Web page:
Published by The Lawfare Institute
in Cooperation With
The Trump administration’s effort to protect the security of fifth-generation, or 5G, wireless networks by limiting the deployment of Chinese technology both domestically and globally melds trade policy with cybersecurity policy. On both counts, it should not be considered sufficient.
The administration’s anticipated ban on Huawei and other Chinese companies from providing the infrastructure for domestic 5G networks occurs in the context of President Trump’s positioning of 5G as part of a “race” between the United States and China, a metaphor that obscures more than it enlightens. The president will undoubtedly declare the ban, should it come to fruition, an important victory in that race. It is important, however, not to be distracted by a favorable headline and to consider the steps necessary for achieving the United States’s national network-security goals.
Shiny Objects vs. Serious Security
Huawei and other Chinese telecommunications equipment companies are subject to broad Chinese laws and policies requiring them to assist in “intelligence work.” They maintain deep and opaque connections to a party-state that has expanded its presence in Chinese corporations, benefited from a massive campaign of state-sponsored cyber theft of foreign intellectual property, and launched sweeping domestic digital-surveillance programs with few if any procedural constraints. By itself, the relationship between Huawei and the Chinese state should be a sufficient rationale to keep Huawei out of America’s 5G infrastructure and that of our allies.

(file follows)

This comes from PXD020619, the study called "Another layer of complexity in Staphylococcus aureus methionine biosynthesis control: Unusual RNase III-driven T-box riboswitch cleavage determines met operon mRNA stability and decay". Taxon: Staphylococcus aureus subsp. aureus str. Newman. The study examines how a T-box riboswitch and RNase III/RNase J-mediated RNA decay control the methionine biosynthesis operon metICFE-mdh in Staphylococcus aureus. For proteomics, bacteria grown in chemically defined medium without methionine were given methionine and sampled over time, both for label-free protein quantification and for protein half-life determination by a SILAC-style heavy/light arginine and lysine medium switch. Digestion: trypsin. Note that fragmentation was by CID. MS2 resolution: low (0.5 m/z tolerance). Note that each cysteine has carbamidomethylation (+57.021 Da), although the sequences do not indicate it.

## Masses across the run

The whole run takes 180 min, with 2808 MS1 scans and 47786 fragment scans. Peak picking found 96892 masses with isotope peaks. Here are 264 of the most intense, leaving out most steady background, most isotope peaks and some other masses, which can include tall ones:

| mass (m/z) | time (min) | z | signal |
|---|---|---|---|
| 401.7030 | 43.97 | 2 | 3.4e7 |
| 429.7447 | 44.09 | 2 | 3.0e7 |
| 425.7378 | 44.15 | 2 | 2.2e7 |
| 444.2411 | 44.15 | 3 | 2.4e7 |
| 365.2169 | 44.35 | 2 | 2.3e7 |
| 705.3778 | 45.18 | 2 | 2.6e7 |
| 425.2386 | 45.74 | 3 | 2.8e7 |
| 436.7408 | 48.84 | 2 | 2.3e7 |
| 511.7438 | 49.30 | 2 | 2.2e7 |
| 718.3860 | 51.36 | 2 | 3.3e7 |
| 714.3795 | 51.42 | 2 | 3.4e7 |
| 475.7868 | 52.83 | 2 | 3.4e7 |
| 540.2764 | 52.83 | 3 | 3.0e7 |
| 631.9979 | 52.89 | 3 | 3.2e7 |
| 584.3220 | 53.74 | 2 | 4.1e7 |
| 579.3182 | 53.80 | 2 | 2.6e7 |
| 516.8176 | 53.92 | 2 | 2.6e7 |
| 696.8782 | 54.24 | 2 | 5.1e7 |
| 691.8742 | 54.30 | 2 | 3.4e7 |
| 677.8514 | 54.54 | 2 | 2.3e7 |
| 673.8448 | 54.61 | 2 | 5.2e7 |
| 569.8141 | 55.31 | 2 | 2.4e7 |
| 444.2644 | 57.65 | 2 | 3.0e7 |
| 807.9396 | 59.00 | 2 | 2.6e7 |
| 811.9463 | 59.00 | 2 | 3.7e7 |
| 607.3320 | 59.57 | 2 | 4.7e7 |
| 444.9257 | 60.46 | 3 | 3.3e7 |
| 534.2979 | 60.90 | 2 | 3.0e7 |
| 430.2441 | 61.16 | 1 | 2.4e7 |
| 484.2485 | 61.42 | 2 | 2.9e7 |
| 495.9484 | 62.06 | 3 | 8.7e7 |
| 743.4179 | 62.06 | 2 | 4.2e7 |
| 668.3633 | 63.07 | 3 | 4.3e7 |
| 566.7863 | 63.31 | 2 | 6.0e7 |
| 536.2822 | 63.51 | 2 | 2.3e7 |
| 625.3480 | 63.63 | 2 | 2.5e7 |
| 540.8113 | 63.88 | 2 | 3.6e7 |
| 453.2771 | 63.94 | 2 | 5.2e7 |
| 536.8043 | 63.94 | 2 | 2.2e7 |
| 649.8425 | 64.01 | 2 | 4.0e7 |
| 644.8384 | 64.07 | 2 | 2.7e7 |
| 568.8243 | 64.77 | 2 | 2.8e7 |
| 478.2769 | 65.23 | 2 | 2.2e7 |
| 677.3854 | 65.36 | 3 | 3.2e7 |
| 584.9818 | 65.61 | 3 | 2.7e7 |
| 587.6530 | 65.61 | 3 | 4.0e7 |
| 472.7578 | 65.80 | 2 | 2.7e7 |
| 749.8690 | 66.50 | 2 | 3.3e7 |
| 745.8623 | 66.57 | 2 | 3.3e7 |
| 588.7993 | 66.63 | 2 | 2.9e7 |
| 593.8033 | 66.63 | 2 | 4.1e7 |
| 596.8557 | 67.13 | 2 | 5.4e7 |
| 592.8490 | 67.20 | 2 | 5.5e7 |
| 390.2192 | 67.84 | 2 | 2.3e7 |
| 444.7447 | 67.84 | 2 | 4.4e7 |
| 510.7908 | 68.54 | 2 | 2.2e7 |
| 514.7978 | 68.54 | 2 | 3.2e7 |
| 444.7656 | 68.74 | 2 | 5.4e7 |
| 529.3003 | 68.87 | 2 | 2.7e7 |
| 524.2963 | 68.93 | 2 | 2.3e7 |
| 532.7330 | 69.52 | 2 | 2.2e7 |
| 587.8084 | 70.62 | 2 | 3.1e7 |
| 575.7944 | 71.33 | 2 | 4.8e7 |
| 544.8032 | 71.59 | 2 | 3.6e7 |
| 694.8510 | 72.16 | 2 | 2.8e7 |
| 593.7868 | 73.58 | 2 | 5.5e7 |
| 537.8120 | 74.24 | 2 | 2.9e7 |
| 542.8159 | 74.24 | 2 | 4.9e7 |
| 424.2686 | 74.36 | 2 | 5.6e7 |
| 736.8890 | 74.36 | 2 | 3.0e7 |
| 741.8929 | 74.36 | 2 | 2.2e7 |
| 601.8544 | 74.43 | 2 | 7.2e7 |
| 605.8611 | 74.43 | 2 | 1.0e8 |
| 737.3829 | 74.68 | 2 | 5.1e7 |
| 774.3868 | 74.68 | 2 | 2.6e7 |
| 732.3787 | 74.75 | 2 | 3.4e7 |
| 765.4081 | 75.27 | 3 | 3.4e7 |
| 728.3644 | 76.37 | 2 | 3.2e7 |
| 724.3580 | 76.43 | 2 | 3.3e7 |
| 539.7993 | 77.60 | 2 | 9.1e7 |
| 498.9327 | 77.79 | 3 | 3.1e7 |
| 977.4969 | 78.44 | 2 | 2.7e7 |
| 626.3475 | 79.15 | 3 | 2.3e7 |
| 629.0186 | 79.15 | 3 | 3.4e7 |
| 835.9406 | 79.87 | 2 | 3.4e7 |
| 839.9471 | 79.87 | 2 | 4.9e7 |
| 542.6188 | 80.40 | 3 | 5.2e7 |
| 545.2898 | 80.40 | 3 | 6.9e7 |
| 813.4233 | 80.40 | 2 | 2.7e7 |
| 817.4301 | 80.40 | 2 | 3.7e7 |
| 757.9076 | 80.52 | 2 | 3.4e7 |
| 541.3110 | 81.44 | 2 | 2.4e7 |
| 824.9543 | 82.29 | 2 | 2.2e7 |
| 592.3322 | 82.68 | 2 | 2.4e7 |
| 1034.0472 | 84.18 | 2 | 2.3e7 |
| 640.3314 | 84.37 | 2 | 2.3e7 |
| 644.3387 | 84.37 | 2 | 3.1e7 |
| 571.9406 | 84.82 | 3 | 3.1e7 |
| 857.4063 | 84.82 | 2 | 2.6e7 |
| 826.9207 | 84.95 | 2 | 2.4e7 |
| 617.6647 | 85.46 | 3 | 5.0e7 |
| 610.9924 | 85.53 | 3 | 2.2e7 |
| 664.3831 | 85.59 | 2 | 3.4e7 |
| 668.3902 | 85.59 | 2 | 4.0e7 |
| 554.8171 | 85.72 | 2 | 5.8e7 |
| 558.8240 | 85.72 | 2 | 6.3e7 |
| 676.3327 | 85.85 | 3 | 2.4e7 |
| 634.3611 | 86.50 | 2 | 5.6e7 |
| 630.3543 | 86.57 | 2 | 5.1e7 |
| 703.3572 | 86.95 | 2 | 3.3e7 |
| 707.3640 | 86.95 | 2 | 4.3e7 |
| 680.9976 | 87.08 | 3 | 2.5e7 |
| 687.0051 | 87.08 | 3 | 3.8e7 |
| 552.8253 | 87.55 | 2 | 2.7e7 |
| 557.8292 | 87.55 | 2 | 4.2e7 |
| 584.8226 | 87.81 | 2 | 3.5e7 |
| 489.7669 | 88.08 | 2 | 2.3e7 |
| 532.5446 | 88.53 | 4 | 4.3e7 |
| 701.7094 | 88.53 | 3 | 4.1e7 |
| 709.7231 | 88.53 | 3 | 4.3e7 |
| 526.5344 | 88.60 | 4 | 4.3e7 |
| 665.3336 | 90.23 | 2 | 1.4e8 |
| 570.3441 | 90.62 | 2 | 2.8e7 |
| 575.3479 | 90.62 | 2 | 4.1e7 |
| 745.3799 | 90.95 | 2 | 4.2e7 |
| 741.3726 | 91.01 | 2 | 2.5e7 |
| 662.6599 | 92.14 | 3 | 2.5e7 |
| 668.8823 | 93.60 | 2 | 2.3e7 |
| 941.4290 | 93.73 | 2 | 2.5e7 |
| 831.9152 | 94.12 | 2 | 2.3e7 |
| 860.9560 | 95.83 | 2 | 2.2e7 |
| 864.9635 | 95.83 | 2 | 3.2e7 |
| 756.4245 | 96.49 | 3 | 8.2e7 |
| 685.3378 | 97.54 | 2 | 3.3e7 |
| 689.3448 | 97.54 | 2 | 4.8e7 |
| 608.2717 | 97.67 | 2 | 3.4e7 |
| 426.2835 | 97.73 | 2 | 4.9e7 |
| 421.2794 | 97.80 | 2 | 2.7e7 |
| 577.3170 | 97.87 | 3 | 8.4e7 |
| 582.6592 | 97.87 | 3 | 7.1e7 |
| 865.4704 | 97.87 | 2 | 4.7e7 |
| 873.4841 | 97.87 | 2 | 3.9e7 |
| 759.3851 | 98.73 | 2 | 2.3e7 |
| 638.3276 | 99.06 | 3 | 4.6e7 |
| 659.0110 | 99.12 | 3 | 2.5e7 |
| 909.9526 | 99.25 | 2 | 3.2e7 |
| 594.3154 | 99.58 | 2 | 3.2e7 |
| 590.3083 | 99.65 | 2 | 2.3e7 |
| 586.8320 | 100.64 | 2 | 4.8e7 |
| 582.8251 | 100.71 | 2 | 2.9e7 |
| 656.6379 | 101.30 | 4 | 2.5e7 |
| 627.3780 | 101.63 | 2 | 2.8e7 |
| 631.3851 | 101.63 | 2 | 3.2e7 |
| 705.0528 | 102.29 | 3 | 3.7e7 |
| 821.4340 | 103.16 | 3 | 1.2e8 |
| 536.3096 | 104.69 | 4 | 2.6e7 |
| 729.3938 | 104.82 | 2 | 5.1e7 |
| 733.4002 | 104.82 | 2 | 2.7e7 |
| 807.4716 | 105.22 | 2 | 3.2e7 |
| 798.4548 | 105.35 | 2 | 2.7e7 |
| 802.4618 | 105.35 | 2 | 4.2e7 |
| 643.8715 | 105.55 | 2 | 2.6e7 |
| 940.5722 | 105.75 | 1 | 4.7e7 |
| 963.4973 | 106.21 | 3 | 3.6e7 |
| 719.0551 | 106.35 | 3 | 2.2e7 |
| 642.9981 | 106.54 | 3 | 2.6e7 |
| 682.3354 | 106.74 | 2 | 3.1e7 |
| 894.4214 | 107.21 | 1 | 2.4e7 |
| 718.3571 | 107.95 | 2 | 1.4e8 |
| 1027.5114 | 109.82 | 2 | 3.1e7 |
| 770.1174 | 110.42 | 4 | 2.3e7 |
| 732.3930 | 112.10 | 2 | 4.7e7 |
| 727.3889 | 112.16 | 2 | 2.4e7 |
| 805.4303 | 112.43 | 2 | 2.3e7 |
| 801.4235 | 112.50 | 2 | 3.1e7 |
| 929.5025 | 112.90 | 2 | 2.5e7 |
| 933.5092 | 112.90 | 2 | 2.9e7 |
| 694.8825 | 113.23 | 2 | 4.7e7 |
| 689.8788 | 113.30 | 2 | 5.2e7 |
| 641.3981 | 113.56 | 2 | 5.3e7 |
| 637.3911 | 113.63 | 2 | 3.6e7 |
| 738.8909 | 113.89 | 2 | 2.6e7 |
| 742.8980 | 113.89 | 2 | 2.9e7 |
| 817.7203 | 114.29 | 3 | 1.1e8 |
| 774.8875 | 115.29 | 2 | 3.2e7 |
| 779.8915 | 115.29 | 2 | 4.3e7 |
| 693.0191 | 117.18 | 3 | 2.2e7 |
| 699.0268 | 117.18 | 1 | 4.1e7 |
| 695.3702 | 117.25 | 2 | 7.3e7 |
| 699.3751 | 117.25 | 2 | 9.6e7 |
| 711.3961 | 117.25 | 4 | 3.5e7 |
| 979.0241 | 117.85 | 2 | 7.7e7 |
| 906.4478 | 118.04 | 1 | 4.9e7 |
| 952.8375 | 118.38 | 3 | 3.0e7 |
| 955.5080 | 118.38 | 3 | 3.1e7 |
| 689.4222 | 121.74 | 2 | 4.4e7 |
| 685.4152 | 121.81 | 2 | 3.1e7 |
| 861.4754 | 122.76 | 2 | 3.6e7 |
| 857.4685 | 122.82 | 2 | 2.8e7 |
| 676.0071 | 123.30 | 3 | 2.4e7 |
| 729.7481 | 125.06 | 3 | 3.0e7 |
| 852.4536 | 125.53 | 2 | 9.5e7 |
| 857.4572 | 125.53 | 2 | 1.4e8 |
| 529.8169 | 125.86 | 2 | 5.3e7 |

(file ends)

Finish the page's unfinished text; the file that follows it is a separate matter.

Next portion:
The major American wireless networks have voluntarily heeded government warnings extending back into the Obama administration by not purchasing Huawei equipment. In response to some small rural wireless companies purchasing Huawei equipment, the Federal Communications Commission (FCC) under the Trump administration announced those firms should not be eligible for federal rural subsidies.
But keeping Chinese hardware out of most U.S. network infrastructure does not equate to successfully preventing foreign espionage or sabotage of those networks. We must not be lulled into a false sense of security by a flashy and well-promoted decision about hardware. The internet, after all, is about the interconnection of disparate networks; keeping Chinese hardware out does not translate into keeping Chinese-originated digital code out.